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How to Use Derwent Inktense Pencils

Guest Author - Maribeth Lysen

I received some brand new Derwent Inktense pencils this weekend and I like them so much I had to tell all my artsy friends about them. Inktense pencils are a whole new ballgame from standard watercolor pencils. They are a permanent ink once they have been mixed with water allowing for the build up of layers. The colors are so vibrant, they lift right off the page. Inktense pencils will be great to throw in a bag with a mixed media or watercolor sketchbook & watercolor brush with a built in water reservoir for some painting on the go.

I have several different pencils from the Derwent line, a company founded in 1832 based out of the UK and I love them all. The Inktense pencils had been on my wish list for the last couple of months after seeing a Youtube video where they were used. I have found all of Derwent's pencils to be innovative, reliable, and come in a wide range of colors. Inktense pencils did not disappoint and I can't wait to try them on a variety of different projects.

To get started you have a couple of options. You can use the pencils just like regular colored pencils and color your drawing. Next take a watercolor brush and wet the pencil lines in stages, from light to dark. You need to allow one section or color to dry before starting on the next section if you don't want the colors to blend (I used a heat gun because I have no patience).

You can also rough outline your shape & fill in the background color first. Wet the color, then allow the background to dry before moving on to your foreground. Keep in mind, the more pigment you put down on the paper, the more intense your color will be.

Inktense pencils can also be dipped directly in water or you can take your wet brush directly to the tip of the pencil to load the pigment on your brush. Do a practice sheet or two trying out the different methods and see what works best for you. Be sure to dry your pencil tips on a paper towel to keep them soft.

To make your own colors, the pencils can be blended together on a pallet or Teflon sheet to create new color by wetting the end of the pencil or by scribbling down the colors you want to blend. This new color can then be painted on your paper just like a regular watercolor paint.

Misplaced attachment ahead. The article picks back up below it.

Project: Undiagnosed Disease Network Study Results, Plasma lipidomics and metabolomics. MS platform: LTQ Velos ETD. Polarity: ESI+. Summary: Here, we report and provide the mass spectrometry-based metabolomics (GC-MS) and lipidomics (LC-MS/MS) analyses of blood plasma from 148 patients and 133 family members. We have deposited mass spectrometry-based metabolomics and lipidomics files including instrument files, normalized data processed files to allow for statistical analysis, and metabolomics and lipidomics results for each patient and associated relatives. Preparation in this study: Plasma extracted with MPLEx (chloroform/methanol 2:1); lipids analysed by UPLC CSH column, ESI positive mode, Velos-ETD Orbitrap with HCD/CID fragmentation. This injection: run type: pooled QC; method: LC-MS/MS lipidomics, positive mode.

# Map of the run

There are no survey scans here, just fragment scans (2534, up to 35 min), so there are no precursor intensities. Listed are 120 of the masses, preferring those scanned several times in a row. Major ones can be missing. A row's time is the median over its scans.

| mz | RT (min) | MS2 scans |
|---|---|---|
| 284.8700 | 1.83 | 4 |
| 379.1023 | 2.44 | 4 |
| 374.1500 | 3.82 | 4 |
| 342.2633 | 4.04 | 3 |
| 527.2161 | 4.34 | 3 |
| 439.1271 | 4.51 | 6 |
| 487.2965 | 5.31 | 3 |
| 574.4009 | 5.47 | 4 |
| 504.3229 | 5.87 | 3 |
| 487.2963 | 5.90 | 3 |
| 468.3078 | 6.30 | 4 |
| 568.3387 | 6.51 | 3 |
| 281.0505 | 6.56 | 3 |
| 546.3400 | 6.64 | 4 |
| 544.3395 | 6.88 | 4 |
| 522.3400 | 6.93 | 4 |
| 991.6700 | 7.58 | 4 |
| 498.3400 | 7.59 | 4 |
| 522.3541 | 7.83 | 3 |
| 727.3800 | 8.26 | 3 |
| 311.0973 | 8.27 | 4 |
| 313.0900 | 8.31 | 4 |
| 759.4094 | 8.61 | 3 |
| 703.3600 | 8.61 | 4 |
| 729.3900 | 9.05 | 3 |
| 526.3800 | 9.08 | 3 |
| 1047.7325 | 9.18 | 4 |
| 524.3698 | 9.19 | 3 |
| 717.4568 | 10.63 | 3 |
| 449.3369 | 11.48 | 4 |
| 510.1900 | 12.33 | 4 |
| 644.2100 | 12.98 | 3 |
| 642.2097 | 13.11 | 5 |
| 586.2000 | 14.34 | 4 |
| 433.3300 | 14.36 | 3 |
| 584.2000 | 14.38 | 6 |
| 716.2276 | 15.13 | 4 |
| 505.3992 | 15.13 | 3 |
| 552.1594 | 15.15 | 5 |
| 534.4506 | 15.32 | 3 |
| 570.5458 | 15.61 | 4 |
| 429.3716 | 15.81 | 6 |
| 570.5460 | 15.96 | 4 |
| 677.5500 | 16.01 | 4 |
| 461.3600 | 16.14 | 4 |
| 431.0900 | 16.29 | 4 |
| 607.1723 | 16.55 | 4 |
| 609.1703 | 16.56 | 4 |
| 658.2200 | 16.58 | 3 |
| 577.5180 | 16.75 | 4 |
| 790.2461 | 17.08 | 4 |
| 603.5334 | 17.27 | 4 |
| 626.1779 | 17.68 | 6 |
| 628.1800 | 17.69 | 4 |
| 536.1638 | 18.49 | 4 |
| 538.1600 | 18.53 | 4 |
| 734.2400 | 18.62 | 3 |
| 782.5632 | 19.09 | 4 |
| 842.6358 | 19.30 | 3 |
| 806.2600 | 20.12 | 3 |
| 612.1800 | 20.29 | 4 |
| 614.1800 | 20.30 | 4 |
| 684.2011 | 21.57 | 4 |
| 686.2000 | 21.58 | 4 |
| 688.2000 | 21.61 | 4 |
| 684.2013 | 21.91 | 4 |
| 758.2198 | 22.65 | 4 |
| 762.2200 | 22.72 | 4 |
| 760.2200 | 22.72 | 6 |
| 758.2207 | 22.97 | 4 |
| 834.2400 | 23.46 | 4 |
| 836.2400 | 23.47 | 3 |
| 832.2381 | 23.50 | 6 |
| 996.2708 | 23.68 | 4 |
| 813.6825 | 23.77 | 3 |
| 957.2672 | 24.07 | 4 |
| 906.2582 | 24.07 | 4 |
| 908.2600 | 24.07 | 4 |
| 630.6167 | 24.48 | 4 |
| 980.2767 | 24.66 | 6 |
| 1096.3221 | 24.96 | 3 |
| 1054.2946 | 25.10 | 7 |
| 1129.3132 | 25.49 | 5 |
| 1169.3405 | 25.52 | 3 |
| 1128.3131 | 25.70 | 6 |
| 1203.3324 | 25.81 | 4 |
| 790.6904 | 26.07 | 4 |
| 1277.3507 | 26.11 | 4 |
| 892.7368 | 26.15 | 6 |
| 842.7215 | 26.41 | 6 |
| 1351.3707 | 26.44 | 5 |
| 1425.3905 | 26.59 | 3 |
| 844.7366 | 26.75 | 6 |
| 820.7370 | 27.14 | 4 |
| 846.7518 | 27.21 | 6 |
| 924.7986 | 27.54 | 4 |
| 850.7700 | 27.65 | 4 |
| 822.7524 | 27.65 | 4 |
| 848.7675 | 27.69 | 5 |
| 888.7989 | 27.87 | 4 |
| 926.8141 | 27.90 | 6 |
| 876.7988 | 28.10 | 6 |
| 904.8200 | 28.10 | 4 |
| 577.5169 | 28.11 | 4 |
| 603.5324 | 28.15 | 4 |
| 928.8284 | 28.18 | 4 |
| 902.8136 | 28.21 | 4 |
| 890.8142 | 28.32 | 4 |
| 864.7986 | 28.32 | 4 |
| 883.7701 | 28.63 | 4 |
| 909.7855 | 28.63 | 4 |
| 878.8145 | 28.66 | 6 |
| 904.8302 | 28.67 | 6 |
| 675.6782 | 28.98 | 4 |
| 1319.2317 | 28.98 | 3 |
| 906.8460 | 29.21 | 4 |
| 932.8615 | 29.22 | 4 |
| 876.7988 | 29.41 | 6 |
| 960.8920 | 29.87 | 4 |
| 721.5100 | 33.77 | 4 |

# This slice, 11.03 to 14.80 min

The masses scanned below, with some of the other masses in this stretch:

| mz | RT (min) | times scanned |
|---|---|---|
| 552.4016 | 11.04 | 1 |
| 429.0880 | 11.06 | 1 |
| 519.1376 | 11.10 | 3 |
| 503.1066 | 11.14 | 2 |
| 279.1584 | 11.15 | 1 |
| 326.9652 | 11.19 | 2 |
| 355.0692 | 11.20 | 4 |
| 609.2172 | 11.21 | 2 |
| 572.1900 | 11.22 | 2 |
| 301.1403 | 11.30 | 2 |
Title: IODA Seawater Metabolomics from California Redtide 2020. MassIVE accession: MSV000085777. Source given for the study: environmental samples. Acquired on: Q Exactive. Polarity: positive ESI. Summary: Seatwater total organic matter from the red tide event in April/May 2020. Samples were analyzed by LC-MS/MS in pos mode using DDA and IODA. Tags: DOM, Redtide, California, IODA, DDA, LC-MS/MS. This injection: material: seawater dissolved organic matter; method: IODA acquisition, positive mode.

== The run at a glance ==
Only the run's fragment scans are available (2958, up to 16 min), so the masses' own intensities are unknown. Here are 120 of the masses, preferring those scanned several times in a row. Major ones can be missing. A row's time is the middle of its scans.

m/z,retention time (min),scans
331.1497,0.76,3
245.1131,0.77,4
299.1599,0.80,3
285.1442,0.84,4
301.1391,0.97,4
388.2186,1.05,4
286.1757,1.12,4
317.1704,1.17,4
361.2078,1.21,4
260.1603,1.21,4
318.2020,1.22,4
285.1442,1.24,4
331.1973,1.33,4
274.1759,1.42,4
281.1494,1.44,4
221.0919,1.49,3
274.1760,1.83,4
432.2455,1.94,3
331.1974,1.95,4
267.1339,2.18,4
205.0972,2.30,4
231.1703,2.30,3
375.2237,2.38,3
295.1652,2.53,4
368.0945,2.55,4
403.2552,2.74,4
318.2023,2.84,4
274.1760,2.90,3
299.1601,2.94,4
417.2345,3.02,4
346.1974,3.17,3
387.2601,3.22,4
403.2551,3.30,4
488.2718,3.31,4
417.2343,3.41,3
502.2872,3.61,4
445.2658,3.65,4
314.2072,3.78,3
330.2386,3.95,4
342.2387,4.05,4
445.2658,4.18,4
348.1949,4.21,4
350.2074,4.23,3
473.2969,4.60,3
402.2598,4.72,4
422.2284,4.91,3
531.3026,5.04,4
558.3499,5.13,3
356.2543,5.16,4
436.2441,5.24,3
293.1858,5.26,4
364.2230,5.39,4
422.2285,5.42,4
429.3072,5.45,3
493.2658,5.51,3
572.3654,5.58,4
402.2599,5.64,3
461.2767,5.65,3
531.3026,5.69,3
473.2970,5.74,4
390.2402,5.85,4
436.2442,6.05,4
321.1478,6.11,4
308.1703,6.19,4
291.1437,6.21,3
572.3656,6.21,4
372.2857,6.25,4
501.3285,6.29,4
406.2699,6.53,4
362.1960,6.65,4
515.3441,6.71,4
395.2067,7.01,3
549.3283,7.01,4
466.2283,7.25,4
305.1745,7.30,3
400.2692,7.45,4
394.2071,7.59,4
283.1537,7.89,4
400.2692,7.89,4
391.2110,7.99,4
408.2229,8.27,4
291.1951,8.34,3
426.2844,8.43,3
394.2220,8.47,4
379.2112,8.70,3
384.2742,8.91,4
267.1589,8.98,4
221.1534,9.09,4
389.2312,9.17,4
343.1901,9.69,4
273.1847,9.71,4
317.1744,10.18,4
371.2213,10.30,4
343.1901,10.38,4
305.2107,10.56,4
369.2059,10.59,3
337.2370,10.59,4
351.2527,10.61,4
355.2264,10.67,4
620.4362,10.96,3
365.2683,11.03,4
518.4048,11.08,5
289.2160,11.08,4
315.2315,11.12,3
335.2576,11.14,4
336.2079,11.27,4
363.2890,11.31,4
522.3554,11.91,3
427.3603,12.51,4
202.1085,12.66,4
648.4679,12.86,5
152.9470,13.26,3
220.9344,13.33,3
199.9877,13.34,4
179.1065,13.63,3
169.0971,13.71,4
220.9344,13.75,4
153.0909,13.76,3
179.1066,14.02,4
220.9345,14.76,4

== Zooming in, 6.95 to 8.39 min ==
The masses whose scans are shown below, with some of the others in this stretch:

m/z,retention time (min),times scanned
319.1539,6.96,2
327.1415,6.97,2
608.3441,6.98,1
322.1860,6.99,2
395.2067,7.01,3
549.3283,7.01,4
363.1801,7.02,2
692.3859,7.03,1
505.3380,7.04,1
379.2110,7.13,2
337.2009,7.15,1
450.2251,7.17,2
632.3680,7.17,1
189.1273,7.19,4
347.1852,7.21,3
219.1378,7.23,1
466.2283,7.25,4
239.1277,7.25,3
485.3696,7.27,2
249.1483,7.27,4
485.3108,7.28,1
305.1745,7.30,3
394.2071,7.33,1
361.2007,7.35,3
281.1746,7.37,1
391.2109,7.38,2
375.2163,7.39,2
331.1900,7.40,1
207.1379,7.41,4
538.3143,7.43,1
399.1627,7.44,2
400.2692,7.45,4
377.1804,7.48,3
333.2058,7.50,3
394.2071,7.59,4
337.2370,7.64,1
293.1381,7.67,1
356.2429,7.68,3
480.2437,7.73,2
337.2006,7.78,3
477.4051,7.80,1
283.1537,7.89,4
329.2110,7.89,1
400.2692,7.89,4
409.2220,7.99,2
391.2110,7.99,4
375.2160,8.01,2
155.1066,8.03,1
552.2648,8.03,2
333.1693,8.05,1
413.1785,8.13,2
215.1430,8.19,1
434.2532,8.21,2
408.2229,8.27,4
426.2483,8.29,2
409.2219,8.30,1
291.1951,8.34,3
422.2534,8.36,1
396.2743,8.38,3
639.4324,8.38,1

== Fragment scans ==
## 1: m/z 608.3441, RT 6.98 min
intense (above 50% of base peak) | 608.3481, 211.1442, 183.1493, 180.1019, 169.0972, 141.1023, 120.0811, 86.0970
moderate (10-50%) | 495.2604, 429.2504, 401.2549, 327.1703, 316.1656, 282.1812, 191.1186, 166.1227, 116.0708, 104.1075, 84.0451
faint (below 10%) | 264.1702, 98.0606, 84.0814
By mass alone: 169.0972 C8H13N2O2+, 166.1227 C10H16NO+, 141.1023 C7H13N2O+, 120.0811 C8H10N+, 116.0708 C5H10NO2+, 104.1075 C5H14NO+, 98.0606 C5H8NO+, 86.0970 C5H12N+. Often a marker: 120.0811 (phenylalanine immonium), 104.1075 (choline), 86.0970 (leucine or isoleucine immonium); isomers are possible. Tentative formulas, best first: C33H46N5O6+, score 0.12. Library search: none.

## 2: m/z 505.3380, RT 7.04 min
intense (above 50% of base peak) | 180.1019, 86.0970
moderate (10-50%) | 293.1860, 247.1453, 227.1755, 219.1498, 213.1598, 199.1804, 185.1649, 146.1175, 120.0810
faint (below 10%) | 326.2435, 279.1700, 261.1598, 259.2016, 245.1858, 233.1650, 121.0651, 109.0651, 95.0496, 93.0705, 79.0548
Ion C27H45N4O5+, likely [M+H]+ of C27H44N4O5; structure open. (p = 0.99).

Inktense can also be used on fabric with a fabric medium to make it permanent. The possibilities for quilters and fabric artists are endless. Even those who can't sew (or like me, have limited sewing abilities), could use Inktense pencils to embellish their own off the rack clothing. I plan on trying this out on some thrifted skirts later this week.

These pencils are also perfect for coloring in your stamped images. Stamp using a permanent ink so when you fill in the color your stamped line doesn't blur into your Inktense color. Inktense also works great when used to color in drawings made with a waterproof ink pen which makes them a must have for calligraphers and art journalers.

The quick & dirty on Inktense pencils:
Inktense are inks, not watercolors.
Inktense pencils are permanent once the pigment is wet..
Inktense pencils can be layered without the colors becoming muddy if dried between layers.
Inktense pencils are easy to use and require very little clean up.
If you have a young artist in your life that is of the tween or teen variety these pencils are a great gift but they can stain clothing..
Inktense can be used with other mediums. They work beautifully with watercolor pencils.
Work from light to dark.
Clean your brush between colors (I keep a paper towel handy).
Experiment with different papers to see how the pencils react and what you prefer. I found hot press watercolor paper to be my favorite.
Derwent also makes Inktense blocks & a resist pencil.
Derwent has a free app for iphones & ipads covering a range of their products with tips, tools, and ideas.

Happy Creating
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Content copyright © 2014 by Maribeth Lysen. All rights reserved.
This content was written by Maribeth Lysen. If you wish to use this content in any manner, you need written permission. Contact Christine Sharbrough for details.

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